Coffee Data Science

Speeding Up Coffee Sifting

Protocol changes to speed up sifting

Robert McKeon Aloe
Nerd For Tech


I’ve sifted a lot of coffee for staccato espresso, and I’ve worked to improve the efficiency of sifting. I currently use the Fellow Shimmy to sift fine (< 300um) and the Kruve Sifter to the coarser grinds by 500um. It takes a few minutes, but I’m always looking for ways to make it faster.

I’ve been able to improve the sifting time of the Kruve sifter using an agitator, and I’ve been able to improve the Fellow Shimmy by dumping the fines into another bowl a few times during sifting.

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Improving the Kruve Sifter

I started out with the Kruve sifter, and initially, it sifted at 3g/minute through 2 screens (400um/500um), so it would take 7 minutes or longer to sift 21g. With agitators, I could improve that to 5 minutes. The downside of agitators is that they degrade over time and are loud.

I usually made a paper triangle with a few washed quarters inside for weight to help push down the coffee ground against the screen. I would also use a little Elmer’s glue to seal the paper so that coffee grounds wouldn’t go inside.

However, the paper slowly gets worn down over time.

I experimented with using a tiny wire and a metal disk (an old shower screen from a lever machine). This was effective for an agitator but the wire would snap relatively easily. They could make a screen with a built in spinner. This is much more important for 400um screens and below.

My hack didn’t last long, but I suspect someone will make something better.

The agitator I’ve been working with lately is a metal mesh bent so that it doesn’t it the sides of the sifter too hard. It doesn’t degrade like paper, and it doesn’t make too much noise during sifting compared to a heavier metal disk.

Improving the Fellow Shimmy

I started sifting the fine layer using the Shimmy because it was more ergonomical. It was slightly faster, but more importantly, it took less effort in terms of arm movement. Additionally, it was not as loud and didn’t require agitator maintenance.

It typically takes me 5 minutes to sift with the Shimmy plus another minute to use the Kruve to split the coarse grounds using the 500um screen. Then I found a neat trick where I regularly dump the grinds. If I dump the fines into another bowl every minute, I can cut the sifting time from 5 minutes to 3 minutes.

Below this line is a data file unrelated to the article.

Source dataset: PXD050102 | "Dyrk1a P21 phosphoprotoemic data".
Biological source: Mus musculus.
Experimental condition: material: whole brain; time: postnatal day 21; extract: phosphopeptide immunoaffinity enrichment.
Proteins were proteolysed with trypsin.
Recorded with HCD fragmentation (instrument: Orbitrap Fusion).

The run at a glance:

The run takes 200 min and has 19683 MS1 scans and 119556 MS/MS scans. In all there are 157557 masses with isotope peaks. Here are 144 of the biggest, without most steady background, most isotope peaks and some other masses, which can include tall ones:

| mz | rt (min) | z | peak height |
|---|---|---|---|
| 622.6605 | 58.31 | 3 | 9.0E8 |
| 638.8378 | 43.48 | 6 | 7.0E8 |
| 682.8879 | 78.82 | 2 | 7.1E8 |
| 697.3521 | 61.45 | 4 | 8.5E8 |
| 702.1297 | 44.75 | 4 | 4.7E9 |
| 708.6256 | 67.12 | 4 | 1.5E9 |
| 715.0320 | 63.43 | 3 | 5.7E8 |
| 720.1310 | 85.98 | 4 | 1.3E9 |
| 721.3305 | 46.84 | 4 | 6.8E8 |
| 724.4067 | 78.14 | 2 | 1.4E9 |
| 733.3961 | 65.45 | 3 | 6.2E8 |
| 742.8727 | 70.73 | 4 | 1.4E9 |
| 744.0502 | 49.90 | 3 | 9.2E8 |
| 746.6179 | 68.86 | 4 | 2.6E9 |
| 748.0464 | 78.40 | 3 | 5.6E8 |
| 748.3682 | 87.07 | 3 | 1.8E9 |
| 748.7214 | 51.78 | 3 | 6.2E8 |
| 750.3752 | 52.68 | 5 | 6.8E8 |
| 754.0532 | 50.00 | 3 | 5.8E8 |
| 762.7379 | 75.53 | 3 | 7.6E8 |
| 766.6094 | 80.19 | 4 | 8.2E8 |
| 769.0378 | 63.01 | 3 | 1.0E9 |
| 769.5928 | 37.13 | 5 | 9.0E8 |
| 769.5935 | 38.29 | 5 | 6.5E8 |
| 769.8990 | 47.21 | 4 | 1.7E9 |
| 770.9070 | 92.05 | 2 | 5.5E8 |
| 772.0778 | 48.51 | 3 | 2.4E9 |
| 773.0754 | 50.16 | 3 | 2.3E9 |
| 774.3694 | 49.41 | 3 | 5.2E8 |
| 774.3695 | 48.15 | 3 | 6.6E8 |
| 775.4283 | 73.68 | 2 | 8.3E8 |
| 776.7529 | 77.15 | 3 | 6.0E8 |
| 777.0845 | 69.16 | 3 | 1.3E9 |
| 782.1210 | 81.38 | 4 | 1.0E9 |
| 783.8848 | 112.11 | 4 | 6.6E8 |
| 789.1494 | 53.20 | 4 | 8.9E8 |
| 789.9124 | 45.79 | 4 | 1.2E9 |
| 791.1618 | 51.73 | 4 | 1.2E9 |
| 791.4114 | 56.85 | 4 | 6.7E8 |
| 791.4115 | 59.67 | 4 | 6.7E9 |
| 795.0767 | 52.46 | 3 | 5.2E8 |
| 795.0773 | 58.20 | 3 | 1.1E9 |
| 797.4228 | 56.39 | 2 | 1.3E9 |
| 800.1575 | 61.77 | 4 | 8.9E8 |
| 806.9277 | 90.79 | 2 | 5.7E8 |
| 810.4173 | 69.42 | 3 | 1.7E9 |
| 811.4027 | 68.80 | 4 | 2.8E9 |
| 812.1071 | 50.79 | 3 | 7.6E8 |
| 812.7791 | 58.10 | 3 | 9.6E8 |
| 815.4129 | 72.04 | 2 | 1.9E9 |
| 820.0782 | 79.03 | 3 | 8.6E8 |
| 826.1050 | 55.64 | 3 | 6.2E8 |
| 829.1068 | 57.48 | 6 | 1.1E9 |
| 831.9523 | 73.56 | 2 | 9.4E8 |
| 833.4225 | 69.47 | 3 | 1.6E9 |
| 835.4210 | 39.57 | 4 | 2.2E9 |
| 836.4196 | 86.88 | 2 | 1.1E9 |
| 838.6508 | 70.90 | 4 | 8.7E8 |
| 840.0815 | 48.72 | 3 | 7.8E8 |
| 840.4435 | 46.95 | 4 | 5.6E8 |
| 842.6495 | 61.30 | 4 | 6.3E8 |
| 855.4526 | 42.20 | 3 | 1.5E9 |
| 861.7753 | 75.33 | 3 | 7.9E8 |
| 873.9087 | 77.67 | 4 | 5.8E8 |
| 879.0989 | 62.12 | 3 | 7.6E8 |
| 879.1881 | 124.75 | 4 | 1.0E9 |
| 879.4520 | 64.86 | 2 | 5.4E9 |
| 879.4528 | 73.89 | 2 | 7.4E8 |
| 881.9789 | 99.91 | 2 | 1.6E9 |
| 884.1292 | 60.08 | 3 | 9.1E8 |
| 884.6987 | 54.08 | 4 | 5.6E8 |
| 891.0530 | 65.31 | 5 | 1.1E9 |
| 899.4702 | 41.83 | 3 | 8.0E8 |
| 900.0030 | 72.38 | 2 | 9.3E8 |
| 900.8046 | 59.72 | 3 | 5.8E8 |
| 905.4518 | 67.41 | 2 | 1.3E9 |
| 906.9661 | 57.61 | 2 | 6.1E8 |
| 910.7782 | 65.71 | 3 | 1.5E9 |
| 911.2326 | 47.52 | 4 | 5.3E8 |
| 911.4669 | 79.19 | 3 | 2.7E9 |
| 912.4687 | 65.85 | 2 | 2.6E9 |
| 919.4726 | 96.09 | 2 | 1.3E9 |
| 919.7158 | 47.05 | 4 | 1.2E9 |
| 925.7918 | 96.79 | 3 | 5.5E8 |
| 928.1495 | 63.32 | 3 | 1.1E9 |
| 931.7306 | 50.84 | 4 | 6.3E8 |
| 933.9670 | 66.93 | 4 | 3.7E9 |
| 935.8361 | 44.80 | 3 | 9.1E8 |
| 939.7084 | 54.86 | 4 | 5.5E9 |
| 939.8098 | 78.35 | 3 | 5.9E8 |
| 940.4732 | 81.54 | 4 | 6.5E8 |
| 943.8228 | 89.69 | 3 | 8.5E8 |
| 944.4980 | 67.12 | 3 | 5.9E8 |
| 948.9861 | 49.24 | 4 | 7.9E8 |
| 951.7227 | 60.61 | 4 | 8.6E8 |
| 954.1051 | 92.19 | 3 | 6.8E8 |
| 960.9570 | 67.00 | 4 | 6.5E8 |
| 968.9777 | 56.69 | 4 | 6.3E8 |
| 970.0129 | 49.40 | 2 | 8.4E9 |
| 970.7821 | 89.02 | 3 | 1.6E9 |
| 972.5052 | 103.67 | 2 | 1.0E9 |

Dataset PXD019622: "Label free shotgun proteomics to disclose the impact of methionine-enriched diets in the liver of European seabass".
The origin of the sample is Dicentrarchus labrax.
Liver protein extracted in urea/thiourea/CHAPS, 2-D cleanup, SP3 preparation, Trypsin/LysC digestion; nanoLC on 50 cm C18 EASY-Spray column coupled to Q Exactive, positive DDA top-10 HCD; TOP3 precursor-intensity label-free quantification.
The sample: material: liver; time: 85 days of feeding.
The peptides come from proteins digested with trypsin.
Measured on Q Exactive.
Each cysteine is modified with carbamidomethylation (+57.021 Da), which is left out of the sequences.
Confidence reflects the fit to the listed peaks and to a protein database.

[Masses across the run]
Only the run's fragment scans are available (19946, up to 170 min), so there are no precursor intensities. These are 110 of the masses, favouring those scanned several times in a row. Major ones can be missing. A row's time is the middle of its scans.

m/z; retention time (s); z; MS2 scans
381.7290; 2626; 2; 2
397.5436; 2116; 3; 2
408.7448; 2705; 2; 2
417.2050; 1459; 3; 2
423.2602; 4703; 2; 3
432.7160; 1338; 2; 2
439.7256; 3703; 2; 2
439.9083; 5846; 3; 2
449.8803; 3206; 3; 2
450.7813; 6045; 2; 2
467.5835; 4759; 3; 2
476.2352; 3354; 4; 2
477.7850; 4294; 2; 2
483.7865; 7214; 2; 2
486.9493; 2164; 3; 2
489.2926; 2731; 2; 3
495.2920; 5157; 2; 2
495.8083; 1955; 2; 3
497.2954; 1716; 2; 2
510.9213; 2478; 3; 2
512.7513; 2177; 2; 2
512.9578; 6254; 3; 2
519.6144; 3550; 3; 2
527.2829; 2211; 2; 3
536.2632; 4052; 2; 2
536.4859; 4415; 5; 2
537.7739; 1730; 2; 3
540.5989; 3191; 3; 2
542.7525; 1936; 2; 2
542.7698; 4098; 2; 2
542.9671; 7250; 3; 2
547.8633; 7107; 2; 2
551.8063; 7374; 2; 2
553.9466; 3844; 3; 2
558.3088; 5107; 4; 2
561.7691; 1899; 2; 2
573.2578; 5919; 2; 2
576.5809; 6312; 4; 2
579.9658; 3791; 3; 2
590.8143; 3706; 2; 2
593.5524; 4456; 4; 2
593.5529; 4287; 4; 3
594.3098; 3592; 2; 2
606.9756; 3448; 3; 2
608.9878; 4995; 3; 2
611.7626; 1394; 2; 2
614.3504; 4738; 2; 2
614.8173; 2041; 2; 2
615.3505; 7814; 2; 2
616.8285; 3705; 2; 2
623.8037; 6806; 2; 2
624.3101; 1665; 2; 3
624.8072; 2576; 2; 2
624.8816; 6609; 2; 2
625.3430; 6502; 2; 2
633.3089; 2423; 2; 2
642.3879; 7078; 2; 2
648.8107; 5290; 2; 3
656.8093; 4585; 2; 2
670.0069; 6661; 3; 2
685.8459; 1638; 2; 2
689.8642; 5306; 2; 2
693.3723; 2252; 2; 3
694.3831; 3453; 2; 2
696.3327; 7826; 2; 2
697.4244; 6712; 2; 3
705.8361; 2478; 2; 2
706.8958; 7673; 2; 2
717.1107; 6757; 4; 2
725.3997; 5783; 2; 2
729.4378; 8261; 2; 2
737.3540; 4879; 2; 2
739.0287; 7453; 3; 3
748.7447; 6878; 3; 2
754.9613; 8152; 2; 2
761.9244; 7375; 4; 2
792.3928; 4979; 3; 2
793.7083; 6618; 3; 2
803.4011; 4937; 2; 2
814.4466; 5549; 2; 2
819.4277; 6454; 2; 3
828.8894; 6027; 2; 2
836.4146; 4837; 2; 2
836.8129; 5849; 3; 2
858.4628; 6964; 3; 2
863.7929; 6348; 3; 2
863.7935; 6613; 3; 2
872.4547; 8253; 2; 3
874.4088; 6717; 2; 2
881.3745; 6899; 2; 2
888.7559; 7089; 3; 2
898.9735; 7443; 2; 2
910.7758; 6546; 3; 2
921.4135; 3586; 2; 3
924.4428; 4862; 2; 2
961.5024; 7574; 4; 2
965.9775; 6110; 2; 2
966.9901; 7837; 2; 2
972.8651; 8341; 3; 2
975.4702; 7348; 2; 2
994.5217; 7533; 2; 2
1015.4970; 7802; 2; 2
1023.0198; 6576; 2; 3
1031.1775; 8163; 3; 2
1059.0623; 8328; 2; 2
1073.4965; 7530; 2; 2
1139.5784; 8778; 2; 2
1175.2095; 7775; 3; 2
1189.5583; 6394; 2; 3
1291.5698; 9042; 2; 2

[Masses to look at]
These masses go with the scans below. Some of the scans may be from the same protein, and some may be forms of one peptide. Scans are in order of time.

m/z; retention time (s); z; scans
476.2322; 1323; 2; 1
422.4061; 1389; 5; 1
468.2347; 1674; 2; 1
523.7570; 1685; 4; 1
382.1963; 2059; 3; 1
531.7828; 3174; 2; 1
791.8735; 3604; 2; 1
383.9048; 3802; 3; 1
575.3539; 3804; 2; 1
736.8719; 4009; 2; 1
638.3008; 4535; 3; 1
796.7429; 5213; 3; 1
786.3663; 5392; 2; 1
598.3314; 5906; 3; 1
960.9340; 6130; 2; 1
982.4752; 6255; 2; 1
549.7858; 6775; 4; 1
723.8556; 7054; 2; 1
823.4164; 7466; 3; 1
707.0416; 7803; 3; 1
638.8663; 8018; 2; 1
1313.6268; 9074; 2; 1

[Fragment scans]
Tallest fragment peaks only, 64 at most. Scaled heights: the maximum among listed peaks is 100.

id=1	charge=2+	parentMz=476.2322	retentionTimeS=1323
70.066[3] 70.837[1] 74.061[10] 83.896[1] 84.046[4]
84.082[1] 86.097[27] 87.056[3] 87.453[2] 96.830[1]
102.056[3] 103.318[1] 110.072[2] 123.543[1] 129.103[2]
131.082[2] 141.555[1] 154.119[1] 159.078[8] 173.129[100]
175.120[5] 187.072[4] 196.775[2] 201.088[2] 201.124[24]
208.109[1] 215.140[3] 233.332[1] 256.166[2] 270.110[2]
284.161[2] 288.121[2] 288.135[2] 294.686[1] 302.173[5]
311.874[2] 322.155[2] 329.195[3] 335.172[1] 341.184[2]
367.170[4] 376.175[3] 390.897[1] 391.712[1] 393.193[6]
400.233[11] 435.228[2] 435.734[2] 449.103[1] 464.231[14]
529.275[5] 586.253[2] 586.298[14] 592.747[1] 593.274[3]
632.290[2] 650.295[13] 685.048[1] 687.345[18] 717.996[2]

Part of the gain is due to when shaking the sifter up and down, particles can go back and forth through the screen which slows down the rate at which fines are being separated from coarse particles.


Repeat until sifted:

  1. Sift for 1 minute
  2. Dump bottom tray
  3. Repeat

Then I weigh it at the end and prepare the puck.

Finally, I can have that good staccato espresso shot.

One of the things that gets me about staccato shots is how beautiful the staccato puck is after the shot.

A better Shimmy design would have the fines fall into a cavity that is harder to allow the grounds to come back up towards the screen while shaking the sifter.

If you like, follow me on Twitter, YouTube, and Instagram where I post videos of espresso shots on different machines and espresso related stuff. You can also find me on LinkedIn. You can also follow me on Medium and Subscribe.

Further readings of mine:

My Future Book

My Links

Collection of Espresso Articles

A Collection of Work and School Stories



Robert McKeon Aloe
Nerd For Tech

I’m in love with my Wife, my Kids, Espresso, Data Science, tomatoes, cooking, engineering, talking, family, Paris, and Italy, not necessarily in that order.